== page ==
Who's sorry now? Not Ali.
by Roberto Friedman
With the holidaze coming to an end, we've had our fill of celebrations, libations, and altercations. But are we sorry? No. Why not? "Love means never having to say you're sorry." And the "it" girl of the 1970s who actually uttered those immortal words will soon be landing onto the historic stage of the Castro Theatre for a smashing Valentine's Day extravaganza. Yes, Academy Award nominee Ali MacGraw will appear in a tribute in her honor along with a screening of the classic 70s weepie Love Story. Those who can remember that far back know that this film and its two fleshy nubile young stars Ali and yummy Ryan O'Neal were all the rage – it was a huge hit that virtually invented the phrase "chick flick." Our own celluloid chick-magnet producer Marc Huestis told Out There that Ali is a real VD Day "get."
"She lives a quiet private life in Santa Fe, and she rarely does public appearances, save for appearing on Oprah or doing a Vanity Fair interview in 2010," said Huestis. "I begged and cajoled, got on bended knee –" not a first for our intrepid impresario, but we'll take his word for it. Also on the bill – cue the music – "Where do I begin?" Katya Smirnoff Skyy will sing the theme song from Love Story and host a Ryan O'Neal/Ali MacGraw look-alike contest (girls, get out those knit hats) with the final winner crowned by Ms. Ali herself, and of course a live interview with style superstar MacGraw. Call (415) 863-0611, ask for the Preppie and get a $5 discount!
Umbrellas for Waters
Occasionally in our little burg we forget how special indeed the Castro Theatre is to our cultural landscape. John Waters calls it "the Radio City Music Hall for gay people," so we were thrilled to spy our favorite cinephile JW first in line at a recent matinee of The Umbrellas of Cherbourg. Cue the music again: "If it takes forever, I will wait for you." We're told Waters had never seen the classic film, so what better way to see it than on the big screen at the Castro? And we can report that he actually bought his ticket! Be like this film immortal, and support your local movie theater!
And how was your New Year's Eve? OT went to see jazz musician, Broadway diva, actor, writer and stand-up comic Lea DeLaria starring in her act The Last Butch Standing, aka The 2011 Rhino New Year's Eve Spectacular, under the musical direction of pianist Janette Mason at the Victoria Theatre. What made the show a spectacular? you ask. Lesbian icon DeLaria swinging out and working blue was pretty spectacular, and it was a perfect send-off to the unspectacular year 2011.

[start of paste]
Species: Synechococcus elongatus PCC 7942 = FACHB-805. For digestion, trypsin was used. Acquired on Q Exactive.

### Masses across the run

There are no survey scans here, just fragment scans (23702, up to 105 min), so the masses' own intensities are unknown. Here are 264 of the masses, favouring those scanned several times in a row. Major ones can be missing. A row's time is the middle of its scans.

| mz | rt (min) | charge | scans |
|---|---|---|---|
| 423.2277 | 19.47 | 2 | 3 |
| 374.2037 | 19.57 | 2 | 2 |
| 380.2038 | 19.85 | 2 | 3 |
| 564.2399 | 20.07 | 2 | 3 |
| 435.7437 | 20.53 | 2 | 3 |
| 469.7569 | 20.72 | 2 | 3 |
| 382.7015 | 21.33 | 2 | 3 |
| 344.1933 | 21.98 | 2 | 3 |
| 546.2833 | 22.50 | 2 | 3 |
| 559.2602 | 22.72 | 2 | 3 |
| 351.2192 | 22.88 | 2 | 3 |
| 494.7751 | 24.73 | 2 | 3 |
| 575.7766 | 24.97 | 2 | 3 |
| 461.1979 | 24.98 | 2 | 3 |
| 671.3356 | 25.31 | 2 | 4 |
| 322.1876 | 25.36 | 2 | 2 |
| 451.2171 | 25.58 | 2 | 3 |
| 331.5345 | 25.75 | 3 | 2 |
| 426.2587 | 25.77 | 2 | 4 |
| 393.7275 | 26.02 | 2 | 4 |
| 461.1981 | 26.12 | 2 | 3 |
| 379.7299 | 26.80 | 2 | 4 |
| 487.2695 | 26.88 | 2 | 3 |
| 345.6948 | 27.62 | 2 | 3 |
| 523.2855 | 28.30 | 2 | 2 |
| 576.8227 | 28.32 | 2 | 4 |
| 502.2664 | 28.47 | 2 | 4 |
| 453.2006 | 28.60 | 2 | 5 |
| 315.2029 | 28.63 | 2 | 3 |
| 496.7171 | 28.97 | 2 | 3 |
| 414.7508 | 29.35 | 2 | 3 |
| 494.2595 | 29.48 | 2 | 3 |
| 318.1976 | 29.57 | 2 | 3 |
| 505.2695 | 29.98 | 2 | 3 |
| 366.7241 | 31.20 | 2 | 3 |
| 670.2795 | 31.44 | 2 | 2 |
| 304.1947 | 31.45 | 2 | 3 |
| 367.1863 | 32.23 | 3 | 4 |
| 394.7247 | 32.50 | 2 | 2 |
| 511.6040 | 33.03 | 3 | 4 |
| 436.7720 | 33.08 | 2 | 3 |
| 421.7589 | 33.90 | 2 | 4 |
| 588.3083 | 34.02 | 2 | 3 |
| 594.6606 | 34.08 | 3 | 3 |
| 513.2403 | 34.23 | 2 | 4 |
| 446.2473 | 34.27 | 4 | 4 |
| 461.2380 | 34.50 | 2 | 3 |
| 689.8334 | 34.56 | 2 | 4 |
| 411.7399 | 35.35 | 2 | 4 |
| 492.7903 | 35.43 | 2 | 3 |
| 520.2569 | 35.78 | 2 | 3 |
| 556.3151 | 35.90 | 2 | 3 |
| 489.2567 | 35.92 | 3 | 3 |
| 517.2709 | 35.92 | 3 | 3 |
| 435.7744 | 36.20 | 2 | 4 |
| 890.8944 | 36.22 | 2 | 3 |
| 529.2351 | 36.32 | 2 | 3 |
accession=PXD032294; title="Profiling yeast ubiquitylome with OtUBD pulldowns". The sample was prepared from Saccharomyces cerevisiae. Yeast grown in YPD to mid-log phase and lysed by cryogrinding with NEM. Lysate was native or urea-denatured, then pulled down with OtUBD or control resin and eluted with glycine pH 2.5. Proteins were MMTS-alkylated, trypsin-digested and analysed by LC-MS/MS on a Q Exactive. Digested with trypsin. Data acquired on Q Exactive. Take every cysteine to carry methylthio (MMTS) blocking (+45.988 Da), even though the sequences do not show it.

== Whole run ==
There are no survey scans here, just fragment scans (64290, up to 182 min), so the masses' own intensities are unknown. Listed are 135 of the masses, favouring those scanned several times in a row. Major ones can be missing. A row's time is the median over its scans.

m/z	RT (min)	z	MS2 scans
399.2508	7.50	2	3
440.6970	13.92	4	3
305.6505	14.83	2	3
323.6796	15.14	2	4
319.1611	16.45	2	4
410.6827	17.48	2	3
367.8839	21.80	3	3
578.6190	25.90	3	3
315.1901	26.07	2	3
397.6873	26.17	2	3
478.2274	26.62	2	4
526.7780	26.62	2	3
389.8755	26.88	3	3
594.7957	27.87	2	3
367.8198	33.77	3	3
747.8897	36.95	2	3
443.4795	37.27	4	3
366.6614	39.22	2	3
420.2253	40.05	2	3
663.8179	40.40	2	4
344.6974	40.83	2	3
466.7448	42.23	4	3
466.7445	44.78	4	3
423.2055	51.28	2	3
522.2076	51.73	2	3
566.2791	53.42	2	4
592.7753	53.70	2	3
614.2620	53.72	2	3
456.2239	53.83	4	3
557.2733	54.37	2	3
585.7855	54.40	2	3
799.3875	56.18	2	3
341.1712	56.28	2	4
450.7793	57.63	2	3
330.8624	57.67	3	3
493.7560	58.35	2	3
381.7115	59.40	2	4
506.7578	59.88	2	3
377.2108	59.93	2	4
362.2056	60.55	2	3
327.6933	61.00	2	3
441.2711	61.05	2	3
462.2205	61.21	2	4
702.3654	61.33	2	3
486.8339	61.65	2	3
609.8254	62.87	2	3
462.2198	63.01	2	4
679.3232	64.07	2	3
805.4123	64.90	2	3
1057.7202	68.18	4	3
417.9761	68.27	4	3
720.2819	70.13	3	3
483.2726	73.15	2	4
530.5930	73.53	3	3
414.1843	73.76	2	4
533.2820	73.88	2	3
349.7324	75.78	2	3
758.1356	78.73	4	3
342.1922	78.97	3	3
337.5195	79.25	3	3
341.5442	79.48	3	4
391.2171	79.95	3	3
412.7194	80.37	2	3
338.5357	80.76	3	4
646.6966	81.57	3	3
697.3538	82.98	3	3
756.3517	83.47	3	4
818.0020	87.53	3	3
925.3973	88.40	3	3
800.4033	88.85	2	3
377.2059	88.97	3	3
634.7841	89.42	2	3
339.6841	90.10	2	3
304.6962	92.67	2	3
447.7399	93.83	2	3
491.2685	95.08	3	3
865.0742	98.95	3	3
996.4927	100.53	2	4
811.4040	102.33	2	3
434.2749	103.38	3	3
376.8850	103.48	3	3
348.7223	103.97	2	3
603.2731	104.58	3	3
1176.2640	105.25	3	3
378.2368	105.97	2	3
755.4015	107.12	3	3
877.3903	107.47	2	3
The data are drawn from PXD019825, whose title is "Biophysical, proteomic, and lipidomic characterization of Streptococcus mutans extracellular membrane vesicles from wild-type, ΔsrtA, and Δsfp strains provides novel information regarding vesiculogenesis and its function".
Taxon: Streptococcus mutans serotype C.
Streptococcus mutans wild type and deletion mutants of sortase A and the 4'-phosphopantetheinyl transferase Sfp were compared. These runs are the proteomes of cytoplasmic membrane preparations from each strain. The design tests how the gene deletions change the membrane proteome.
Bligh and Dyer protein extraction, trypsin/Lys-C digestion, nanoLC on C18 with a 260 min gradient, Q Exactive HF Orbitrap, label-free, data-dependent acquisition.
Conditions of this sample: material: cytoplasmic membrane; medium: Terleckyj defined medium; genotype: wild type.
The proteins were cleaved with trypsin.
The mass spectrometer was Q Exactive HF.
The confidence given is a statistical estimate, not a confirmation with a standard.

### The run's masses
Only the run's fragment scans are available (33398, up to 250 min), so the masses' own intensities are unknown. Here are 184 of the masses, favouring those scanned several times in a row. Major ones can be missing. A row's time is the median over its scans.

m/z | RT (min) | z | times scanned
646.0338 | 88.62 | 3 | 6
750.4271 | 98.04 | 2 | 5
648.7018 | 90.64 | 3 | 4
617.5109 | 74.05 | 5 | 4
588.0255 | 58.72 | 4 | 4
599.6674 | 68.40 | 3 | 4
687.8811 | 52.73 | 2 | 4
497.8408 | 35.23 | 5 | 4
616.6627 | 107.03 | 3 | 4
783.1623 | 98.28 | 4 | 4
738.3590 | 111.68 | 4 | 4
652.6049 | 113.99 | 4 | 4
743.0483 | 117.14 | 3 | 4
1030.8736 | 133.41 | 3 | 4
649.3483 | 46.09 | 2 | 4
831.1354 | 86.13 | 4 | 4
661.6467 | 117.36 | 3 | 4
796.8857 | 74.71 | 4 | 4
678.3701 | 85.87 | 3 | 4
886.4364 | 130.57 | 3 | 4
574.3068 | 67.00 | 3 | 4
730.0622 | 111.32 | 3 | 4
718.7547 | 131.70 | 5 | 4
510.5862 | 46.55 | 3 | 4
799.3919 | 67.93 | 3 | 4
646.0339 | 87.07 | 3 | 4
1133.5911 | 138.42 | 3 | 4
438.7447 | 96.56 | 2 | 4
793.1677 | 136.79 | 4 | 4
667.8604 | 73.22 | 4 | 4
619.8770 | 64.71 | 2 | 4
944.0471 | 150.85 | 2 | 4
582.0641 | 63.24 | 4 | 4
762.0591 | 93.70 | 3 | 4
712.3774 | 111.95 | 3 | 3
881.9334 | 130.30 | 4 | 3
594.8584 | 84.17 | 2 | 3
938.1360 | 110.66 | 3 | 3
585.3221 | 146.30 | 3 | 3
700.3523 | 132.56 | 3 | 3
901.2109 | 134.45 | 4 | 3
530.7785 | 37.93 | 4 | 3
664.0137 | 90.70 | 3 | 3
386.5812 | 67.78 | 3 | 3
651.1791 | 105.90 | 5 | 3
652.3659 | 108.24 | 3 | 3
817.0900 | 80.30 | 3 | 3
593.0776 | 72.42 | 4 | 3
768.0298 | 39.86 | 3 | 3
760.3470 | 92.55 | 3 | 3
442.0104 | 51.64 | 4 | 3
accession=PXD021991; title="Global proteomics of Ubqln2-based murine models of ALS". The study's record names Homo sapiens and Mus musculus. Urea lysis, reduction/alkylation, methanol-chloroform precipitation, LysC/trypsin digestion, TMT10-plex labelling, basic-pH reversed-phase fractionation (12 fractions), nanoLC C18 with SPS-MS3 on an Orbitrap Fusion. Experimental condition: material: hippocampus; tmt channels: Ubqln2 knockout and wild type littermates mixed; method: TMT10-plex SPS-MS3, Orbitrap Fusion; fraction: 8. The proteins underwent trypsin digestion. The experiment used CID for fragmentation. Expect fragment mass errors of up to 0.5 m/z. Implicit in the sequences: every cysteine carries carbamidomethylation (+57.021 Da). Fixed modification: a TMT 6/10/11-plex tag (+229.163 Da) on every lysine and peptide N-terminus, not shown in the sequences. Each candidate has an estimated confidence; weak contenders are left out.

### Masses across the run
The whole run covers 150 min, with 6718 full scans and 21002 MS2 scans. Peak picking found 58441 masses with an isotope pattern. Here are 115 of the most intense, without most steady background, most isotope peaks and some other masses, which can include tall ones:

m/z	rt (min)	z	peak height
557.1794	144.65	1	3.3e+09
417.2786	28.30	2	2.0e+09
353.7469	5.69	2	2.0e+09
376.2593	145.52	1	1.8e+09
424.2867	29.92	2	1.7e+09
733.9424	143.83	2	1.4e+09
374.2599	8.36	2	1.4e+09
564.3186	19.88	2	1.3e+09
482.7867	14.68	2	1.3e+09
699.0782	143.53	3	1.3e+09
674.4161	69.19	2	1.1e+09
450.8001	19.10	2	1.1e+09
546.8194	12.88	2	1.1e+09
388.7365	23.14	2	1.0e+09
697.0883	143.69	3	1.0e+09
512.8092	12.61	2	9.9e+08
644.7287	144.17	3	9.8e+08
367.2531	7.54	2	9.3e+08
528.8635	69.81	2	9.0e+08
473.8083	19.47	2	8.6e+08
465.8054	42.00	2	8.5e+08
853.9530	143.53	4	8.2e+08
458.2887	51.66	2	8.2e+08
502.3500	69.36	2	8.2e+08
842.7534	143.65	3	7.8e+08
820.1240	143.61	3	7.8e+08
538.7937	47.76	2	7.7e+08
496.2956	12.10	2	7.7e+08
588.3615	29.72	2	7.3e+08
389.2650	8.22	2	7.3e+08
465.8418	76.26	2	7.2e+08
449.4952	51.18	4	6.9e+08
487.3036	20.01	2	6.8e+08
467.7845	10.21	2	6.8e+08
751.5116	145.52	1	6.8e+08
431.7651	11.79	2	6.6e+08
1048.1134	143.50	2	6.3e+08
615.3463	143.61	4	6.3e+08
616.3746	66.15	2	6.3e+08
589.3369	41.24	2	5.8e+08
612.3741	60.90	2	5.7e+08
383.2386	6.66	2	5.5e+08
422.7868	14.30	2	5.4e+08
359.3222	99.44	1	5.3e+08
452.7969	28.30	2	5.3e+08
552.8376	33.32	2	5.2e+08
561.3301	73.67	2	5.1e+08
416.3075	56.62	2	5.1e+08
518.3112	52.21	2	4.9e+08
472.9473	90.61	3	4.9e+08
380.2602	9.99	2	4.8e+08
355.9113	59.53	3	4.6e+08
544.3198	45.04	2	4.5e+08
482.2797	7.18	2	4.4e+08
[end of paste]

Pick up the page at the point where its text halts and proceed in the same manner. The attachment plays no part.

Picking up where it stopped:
Hard to believe, but it's already time to look ahead to the new year's offerings, many and varied, in the arts. Following are a few upcoming arts events that caught our eye as we turned over the calendar page.
Over 70 photographs included in Arthur Tress : San Francisco 1964 range from public gatherings to impromptu street portraits, views of the peculiar contents of shop windows and commercial signs. Coming to the de Young Museum from March 3 to June 3, this is the first museum exhibition of a virtually unknown body of artist photographer Tress' early work. Curator James Ganz hopes to "offer an evocative time capsule of the City by the Bay, and make a contribution to the region's rich photographic legacy." Press materials fill out the picture: "In photographing events such as the Auto Row demonstrations, Tress was interested in recording passive bystanders as well as active participants. His candid images of spectators lining the streets of San Francisco, whether isolated or in groups, capture the distinctive fashions, expressions, and body language of the era. The frequent incursions of commercial logos and signage add to the contemporary flavor of the photographs, effectively fixing time and place."
When OT was invited to Cirque du Soleil international headquarters last July, rehearsals for the upcoming Michael Jackson project were so top-secret and highly classified that not only were journalists not allowed in those training studios, even publicists and company veterans involved with the project had to relinquish their cells and smart phones before entering the room, lest details leak out. Disclosure was under penalty of death (or expulsion)! Now we'll see what was under wraps, as the Estate of Michael Jackson and Cirque gear up to present Michael Jackson – The Immortal World Tour in San Jose on Jan. 13-15 at HP Pavilion, and in Oakland on Jan. 18-19 at Oracle Arena. The production combines Michael Jackson music and choreography with Cirque spectacle, in the same way that the Cirque Love show in Vegas took inspiration from the Beatles songbook, used it as a jumping-off point, and created its own world from there. The new show is written and directed by Jamie King , and will feature more than 60 international dancers, musicians and acrobats. But: will it be "Bad?"